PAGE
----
Sun Shadows project: instruction video clip

Watch the short instruction video of the Sun Shadows project made by Koen at the Princess Elisabeth station. It is in Dutch, but don’t worry! We've provided a translation here:


Hi, I am Koen Meirlaen. I’m a teacher and our school won the International Polar Foundation Polar Quest competition. I am in Antarctica to report back to schools on the research being carried out here at the Princess Elisabeth station.

I am doing some research, including this Sun Shadows experiment. By measuring shadows at different times we can learn more about the Earth’s rotation. Would you like to do it?

First, have a look at the EducaPoles website, where you can find information about the project and other cool activities.

Now let’s go and set up the experiment.

Let’s have a look – we need a flat area. It looks good over there.

Experimental set-up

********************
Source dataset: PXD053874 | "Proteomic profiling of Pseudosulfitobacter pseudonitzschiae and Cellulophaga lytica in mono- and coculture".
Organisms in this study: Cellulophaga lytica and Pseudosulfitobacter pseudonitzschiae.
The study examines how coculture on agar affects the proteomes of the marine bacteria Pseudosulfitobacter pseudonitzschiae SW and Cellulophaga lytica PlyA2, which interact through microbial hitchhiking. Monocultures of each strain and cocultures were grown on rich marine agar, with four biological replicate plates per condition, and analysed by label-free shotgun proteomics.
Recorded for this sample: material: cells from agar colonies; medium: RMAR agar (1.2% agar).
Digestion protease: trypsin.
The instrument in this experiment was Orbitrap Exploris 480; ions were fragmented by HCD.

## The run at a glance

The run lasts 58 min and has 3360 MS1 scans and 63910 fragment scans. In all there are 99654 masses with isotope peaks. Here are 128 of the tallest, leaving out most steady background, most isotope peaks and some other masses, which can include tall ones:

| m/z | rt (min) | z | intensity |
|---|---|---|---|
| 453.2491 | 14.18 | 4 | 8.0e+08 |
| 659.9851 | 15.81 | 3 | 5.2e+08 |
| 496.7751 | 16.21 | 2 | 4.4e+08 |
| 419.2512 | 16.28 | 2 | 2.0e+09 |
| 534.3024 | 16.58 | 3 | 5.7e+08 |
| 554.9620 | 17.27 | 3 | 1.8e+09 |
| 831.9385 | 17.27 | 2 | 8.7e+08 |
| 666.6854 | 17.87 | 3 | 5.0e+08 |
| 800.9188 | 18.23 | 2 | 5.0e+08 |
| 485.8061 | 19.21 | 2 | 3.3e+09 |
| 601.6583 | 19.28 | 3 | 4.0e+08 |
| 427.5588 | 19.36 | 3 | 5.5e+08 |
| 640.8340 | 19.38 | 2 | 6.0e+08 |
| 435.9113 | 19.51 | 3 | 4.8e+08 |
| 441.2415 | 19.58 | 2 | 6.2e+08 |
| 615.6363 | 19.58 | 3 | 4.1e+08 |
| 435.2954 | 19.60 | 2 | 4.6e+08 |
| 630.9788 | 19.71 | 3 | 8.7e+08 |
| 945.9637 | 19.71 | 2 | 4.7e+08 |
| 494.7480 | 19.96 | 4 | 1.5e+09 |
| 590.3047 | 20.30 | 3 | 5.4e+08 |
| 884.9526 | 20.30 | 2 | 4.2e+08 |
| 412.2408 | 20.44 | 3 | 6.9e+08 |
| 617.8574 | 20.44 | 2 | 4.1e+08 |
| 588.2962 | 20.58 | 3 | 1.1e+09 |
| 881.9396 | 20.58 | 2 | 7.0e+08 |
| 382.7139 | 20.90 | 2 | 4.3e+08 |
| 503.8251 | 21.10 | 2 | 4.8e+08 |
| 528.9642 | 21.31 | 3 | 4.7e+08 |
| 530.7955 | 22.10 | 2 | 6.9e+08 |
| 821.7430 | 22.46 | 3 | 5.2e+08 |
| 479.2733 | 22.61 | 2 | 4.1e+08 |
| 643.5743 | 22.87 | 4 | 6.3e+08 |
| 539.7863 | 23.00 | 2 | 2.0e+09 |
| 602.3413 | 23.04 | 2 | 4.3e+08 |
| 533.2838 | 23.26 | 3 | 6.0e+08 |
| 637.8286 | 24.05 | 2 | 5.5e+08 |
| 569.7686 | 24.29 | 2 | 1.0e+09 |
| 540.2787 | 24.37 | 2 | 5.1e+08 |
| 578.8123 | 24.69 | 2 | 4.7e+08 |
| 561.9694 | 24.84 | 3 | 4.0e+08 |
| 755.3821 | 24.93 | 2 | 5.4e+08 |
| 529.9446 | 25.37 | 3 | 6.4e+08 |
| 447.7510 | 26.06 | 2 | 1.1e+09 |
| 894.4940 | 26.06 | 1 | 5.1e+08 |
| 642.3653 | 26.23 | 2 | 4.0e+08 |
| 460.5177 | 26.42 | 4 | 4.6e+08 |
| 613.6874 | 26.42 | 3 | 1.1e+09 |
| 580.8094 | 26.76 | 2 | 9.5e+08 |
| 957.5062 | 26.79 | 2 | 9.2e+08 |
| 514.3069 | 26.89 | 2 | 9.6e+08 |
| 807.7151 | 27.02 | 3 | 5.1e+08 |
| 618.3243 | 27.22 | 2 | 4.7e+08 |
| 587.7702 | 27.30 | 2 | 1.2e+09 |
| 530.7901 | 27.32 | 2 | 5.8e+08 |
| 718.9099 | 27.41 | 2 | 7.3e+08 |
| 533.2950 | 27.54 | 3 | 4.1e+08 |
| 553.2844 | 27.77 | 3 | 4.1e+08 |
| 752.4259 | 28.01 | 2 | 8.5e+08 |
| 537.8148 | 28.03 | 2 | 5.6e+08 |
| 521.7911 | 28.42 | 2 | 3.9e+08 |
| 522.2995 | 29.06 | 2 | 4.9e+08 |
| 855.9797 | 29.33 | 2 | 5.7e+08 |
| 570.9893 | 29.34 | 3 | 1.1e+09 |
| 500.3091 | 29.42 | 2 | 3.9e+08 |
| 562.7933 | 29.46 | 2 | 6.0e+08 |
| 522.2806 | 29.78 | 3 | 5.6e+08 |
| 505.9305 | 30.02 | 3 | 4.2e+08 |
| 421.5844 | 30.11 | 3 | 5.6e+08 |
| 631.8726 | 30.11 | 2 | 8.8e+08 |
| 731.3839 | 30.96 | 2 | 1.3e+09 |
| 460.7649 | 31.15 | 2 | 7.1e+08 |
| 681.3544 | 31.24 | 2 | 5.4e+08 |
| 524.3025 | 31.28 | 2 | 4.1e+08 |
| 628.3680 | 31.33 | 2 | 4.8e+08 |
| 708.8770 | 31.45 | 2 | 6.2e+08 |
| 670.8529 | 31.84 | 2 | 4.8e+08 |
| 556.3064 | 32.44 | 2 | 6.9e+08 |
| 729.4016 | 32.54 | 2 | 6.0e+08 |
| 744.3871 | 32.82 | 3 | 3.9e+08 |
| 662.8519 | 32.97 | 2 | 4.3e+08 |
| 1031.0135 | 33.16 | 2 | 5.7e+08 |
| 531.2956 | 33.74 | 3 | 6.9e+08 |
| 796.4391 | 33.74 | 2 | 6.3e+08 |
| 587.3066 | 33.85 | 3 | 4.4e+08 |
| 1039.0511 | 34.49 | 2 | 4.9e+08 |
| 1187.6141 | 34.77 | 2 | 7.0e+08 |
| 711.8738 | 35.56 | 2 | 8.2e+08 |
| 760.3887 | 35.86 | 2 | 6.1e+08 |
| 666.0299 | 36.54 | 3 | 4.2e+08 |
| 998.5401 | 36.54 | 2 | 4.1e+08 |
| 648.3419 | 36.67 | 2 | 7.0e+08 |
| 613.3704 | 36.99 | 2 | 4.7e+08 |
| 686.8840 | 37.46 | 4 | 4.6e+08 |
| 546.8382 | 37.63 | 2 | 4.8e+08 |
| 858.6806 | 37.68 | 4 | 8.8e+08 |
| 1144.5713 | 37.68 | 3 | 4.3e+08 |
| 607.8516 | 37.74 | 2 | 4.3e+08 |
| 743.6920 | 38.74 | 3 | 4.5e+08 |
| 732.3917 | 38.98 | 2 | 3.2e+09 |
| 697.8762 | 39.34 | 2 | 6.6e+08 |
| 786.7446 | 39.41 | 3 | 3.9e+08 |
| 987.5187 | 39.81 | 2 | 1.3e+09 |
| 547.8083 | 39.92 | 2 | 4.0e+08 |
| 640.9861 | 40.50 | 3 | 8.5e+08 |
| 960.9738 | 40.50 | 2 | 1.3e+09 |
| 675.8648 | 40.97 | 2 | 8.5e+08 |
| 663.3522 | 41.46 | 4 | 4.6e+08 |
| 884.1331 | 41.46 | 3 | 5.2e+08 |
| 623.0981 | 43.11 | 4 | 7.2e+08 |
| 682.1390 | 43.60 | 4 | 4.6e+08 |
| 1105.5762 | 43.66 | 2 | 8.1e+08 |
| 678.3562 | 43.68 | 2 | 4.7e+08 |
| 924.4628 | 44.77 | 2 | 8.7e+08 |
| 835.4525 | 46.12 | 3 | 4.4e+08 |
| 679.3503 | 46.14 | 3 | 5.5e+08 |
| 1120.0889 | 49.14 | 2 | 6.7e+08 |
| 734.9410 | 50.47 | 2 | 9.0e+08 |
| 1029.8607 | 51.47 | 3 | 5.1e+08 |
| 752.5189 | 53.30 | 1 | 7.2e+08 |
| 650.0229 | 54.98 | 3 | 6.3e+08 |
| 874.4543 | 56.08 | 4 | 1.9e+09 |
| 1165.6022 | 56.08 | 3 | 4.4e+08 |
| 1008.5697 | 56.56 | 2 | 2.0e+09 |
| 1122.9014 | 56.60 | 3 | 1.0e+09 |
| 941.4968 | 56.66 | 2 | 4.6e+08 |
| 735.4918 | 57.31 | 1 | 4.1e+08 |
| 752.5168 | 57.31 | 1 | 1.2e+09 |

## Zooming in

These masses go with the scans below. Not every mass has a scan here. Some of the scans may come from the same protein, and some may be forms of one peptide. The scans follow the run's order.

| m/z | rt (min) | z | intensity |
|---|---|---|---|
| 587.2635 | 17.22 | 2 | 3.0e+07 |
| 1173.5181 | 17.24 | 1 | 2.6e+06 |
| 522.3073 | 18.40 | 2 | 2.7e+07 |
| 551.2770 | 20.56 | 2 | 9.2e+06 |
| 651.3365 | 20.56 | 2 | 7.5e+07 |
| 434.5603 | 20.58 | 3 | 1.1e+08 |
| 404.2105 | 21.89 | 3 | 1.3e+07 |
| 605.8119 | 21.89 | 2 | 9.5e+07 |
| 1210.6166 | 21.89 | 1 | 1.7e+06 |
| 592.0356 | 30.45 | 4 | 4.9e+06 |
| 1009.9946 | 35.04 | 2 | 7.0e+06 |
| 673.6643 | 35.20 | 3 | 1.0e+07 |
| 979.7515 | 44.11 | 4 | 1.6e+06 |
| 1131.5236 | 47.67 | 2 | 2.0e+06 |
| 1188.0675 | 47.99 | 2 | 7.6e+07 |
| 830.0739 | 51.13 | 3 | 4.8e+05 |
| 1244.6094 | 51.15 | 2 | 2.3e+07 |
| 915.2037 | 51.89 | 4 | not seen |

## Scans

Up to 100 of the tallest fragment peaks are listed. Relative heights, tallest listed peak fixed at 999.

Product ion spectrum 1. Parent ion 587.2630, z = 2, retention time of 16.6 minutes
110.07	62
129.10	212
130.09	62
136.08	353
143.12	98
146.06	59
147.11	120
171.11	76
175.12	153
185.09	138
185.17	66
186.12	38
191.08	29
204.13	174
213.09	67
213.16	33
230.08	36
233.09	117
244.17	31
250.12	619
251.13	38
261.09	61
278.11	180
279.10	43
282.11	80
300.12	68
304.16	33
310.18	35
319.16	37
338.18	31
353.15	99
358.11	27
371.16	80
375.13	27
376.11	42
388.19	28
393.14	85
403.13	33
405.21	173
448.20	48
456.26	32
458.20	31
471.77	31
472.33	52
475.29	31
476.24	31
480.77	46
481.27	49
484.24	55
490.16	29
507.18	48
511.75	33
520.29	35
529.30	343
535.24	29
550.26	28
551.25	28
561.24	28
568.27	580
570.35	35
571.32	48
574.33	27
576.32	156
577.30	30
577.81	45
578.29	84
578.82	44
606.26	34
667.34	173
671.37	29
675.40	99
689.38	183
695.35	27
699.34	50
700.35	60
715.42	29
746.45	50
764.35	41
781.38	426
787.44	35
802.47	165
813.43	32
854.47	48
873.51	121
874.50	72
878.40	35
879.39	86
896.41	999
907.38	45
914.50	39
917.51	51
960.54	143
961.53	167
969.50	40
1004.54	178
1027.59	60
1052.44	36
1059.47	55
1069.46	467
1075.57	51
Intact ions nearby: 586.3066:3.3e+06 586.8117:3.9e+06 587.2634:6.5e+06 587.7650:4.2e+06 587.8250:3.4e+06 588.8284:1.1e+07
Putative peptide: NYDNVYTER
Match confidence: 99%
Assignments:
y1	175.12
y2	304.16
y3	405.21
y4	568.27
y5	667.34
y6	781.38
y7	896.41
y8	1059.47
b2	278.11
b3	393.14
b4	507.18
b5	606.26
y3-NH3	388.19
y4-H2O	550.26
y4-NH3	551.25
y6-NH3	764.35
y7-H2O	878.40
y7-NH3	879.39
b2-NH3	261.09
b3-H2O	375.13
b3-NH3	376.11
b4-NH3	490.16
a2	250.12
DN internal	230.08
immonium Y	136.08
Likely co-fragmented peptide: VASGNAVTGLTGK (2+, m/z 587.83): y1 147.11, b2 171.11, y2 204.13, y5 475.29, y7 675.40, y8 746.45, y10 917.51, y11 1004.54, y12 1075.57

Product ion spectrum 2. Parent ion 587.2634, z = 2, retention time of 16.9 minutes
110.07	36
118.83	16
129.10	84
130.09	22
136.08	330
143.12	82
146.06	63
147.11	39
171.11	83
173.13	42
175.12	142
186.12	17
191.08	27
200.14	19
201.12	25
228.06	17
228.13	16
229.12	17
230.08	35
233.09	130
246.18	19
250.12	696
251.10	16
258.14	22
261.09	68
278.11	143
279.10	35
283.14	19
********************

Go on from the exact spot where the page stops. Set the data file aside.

Behind me you can see the Princess Elisabeth Station.

Now we are going to start the Sun Shadows experiment.

I have several poles and flags to define our work area. I have an ice drill to make a hole in the ice and a tape measure to check that the stick protrudes 1 m above the ice.

We need a flat area so that we get a straight shadow – let’s have a look. It’s flat here.

It is important that the stick protrudes exactly 1 m above the surface. When you do this at home or at school, measure it just to check.  

An Italian teacher in Antarctica is also doing this experiment and so are many schools around the world.

We want everyone to do it the same way to make the data comparable.

You can do this at home in your garden, in a park or on the school field or playground.

Sun Shadow Measurement

I am now going to measure how long the shadow is: measure from the bottom of the stick to the end of the shadow. This measures 2 meters 13 centimeters.

Note down the length, the exact time on your watch, the date and the location. If you have one, use a GPS to check the exact coordinates. Do this experiment several times, each time at solar noon, when the Sun is at its highest point.

If you want you can also do it at other times of the day for your interest. But always note all of the data down carefully. Good luck!

To know more about the Sun Shadows project

If you want to participate in the Sun Shadows project, have a look at the site of the Marine Coastal Information System, which contains all relevant information about the project in English.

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